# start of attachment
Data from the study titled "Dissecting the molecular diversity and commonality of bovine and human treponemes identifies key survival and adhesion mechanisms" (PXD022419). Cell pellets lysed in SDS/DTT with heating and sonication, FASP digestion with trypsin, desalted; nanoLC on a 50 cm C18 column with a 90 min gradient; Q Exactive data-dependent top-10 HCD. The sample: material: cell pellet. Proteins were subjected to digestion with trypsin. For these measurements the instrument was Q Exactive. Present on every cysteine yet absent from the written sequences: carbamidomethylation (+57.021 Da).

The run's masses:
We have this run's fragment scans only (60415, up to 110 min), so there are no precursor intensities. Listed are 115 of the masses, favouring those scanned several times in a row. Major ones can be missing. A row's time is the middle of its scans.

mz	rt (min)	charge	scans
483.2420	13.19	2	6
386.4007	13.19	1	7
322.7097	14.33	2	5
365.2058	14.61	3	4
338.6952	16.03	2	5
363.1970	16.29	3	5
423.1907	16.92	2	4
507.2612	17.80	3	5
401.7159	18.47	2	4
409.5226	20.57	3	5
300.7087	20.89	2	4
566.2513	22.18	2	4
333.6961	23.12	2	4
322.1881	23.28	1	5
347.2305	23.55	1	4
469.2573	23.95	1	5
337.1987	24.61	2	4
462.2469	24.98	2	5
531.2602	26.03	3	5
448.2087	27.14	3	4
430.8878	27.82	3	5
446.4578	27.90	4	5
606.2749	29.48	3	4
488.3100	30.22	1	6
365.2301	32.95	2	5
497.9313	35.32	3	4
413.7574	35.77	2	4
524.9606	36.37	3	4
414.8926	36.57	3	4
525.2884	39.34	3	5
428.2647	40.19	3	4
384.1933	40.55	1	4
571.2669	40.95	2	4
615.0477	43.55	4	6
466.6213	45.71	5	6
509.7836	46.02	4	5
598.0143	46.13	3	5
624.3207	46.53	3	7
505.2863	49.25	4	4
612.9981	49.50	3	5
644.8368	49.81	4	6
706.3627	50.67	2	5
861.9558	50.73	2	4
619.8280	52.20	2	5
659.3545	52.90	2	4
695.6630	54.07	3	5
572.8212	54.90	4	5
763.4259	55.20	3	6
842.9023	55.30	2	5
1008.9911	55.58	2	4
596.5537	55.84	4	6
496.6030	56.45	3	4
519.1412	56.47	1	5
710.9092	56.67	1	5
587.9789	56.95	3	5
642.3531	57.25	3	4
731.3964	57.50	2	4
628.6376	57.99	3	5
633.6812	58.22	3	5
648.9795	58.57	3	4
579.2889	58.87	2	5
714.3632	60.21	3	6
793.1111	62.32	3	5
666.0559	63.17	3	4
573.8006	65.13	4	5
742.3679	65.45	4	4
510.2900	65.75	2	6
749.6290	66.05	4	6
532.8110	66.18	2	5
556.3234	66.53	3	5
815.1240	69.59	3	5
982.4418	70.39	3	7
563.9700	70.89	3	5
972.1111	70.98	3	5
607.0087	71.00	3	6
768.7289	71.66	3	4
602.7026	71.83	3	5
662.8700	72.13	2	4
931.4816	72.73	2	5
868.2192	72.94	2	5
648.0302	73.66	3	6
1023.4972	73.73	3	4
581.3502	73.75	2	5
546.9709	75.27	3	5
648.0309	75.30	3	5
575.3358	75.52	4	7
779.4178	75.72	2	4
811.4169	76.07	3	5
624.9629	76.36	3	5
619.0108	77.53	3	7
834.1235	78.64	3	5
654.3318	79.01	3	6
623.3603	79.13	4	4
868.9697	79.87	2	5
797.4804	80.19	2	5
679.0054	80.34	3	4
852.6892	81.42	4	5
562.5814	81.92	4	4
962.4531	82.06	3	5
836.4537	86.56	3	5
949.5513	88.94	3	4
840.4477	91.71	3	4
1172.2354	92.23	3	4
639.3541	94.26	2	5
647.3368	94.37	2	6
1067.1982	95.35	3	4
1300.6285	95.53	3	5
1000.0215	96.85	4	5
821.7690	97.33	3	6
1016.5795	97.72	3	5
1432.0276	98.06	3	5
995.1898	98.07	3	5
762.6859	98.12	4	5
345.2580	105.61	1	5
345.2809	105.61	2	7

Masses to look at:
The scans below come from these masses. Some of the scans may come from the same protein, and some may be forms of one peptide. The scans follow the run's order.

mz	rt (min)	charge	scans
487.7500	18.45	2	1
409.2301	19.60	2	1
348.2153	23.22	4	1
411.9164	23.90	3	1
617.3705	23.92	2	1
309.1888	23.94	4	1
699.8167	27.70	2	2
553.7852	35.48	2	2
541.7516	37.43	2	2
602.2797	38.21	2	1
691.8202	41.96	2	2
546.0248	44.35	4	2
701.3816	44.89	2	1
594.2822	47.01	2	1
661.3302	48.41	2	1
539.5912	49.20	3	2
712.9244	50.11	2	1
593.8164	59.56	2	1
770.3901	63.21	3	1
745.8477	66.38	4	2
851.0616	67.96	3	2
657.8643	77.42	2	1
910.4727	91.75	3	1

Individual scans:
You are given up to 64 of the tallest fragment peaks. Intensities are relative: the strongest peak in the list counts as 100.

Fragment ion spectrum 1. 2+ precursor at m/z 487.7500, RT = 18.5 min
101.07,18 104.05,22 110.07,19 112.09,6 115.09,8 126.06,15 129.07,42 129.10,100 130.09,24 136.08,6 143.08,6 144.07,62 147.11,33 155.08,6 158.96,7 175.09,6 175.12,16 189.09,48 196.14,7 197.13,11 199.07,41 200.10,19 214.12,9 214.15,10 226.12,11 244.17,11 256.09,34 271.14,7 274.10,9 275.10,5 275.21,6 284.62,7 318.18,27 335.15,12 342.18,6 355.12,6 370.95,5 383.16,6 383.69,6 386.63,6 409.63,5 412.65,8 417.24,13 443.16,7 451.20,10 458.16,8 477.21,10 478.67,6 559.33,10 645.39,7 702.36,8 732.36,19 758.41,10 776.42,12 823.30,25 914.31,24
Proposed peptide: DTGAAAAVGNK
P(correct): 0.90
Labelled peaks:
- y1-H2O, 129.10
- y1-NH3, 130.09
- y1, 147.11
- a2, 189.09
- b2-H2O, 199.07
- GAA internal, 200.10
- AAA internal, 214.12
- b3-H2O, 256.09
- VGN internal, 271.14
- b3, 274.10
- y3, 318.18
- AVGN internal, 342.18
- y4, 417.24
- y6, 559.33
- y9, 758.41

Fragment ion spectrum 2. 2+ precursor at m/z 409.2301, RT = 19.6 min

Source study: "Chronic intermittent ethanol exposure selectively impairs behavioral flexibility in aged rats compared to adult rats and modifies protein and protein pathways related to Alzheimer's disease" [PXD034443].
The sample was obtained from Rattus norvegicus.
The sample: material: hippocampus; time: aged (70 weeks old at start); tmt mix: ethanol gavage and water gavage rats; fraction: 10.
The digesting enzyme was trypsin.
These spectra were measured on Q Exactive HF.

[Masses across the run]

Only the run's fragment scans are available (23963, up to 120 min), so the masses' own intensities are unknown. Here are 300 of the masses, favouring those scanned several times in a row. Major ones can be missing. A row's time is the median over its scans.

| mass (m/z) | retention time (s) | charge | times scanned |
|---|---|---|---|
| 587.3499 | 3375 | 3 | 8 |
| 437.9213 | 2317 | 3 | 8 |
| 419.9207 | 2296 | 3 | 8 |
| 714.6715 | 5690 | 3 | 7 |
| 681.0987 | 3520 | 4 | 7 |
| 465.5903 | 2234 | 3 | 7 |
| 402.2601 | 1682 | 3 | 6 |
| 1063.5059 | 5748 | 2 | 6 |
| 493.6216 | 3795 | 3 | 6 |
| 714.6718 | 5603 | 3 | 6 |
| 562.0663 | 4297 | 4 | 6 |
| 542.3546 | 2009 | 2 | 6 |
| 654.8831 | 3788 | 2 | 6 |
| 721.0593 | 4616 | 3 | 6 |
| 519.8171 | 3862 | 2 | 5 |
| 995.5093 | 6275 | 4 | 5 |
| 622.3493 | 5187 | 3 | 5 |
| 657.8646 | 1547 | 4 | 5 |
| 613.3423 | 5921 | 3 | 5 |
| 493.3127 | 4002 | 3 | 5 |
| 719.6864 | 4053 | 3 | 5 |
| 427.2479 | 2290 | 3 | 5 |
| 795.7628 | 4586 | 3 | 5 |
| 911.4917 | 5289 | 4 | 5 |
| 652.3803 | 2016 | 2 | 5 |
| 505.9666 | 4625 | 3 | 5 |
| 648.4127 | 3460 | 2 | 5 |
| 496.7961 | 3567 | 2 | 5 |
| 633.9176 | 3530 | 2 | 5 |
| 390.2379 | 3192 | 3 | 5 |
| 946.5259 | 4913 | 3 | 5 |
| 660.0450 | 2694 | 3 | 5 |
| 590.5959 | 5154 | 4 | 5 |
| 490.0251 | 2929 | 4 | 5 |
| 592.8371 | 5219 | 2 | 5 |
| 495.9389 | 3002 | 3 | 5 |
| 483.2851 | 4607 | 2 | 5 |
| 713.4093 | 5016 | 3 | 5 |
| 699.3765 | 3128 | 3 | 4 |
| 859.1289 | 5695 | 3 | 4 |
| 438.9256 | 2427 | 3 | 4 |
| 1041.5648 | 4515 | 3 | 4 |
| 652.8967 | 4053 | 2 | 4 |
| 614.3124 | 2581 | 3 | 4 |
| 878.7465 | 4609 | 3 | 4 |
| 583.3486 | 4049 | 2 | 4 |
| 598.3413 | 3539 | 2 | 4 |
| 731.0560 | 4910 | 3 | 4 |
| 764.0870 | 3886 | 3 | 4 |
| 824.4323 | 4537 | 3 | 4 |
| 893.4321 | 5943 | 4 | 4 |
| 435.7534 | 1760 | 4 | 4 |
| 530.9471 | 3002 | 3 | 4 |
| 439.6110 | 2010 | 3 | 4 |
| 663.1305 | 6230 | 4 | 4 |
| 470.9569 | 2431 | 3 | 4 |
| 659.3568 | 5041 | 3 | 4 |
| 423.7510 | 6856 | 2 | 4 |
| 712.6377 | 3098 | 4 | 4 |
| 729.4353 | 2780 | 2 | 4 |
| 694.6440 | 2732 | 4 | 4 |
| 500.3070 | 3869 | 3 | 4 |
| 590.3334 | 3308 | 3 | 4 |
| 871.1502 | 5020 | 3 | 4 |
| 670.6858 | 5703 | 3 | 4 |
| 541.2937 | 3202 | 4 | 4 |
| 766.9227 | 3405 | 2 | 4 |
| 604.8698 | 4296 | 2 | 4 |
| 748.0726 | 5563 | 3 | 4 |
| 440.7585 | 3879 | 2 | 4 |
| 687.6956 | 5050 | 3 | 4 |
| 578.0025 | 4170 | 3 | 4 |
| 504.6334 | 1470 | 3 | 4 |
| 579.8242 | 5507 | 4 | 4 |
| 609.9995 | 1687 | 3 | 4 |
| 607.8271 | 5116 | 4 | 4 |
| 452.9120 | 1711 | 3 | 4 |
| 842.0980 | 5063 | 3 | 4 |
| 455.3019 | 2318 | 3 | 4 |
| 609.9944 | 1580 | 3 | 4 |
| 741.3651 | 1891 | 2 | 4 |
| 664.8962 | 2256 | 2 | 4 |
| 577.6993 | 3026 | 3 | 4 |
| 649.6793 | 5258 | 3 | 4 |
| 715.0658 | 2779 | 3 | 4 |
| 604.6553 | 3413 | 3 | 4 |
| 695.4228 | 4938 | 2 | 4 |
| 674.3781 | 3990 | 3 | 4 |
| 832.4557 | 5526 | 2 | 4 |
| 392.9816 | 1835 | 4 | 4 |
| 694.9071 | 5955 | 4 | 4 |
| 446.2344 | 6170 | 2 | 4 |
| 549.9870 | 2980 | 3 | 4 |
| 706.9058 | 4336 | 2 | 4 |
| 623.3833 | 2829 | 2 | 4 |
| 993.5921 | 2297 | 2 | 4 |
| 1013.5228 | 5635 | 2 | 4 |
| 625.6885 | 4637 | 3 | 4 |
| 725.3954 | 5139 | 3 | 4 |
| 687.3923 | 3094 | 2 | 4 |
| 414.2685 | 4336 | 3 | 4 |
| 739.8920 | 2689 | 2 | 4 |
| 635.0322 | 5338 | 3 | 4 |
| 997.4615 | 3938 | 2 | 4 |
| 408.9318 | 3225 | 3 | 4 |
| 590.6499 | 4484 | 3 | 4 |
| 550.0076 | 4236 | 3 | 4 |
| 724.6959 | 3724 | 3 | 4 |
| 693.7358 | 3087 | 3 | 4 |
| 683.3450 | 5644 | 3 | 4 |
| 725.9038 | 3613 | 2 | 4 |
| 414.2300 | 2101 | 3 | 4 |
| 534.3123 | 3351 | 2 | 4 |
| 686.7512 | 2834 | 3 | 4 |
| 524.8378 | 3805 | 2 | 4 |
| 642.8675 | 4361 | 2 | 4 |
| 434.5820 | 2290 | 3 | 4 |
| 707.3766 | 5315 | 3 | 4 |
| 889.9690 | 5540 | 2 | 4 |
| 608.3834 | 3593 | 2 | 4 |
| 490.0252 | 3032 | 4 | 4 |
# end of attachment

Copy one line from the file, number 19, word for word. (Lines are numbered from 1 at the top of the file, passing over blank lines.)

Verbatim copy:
347.2305	23.55	1	4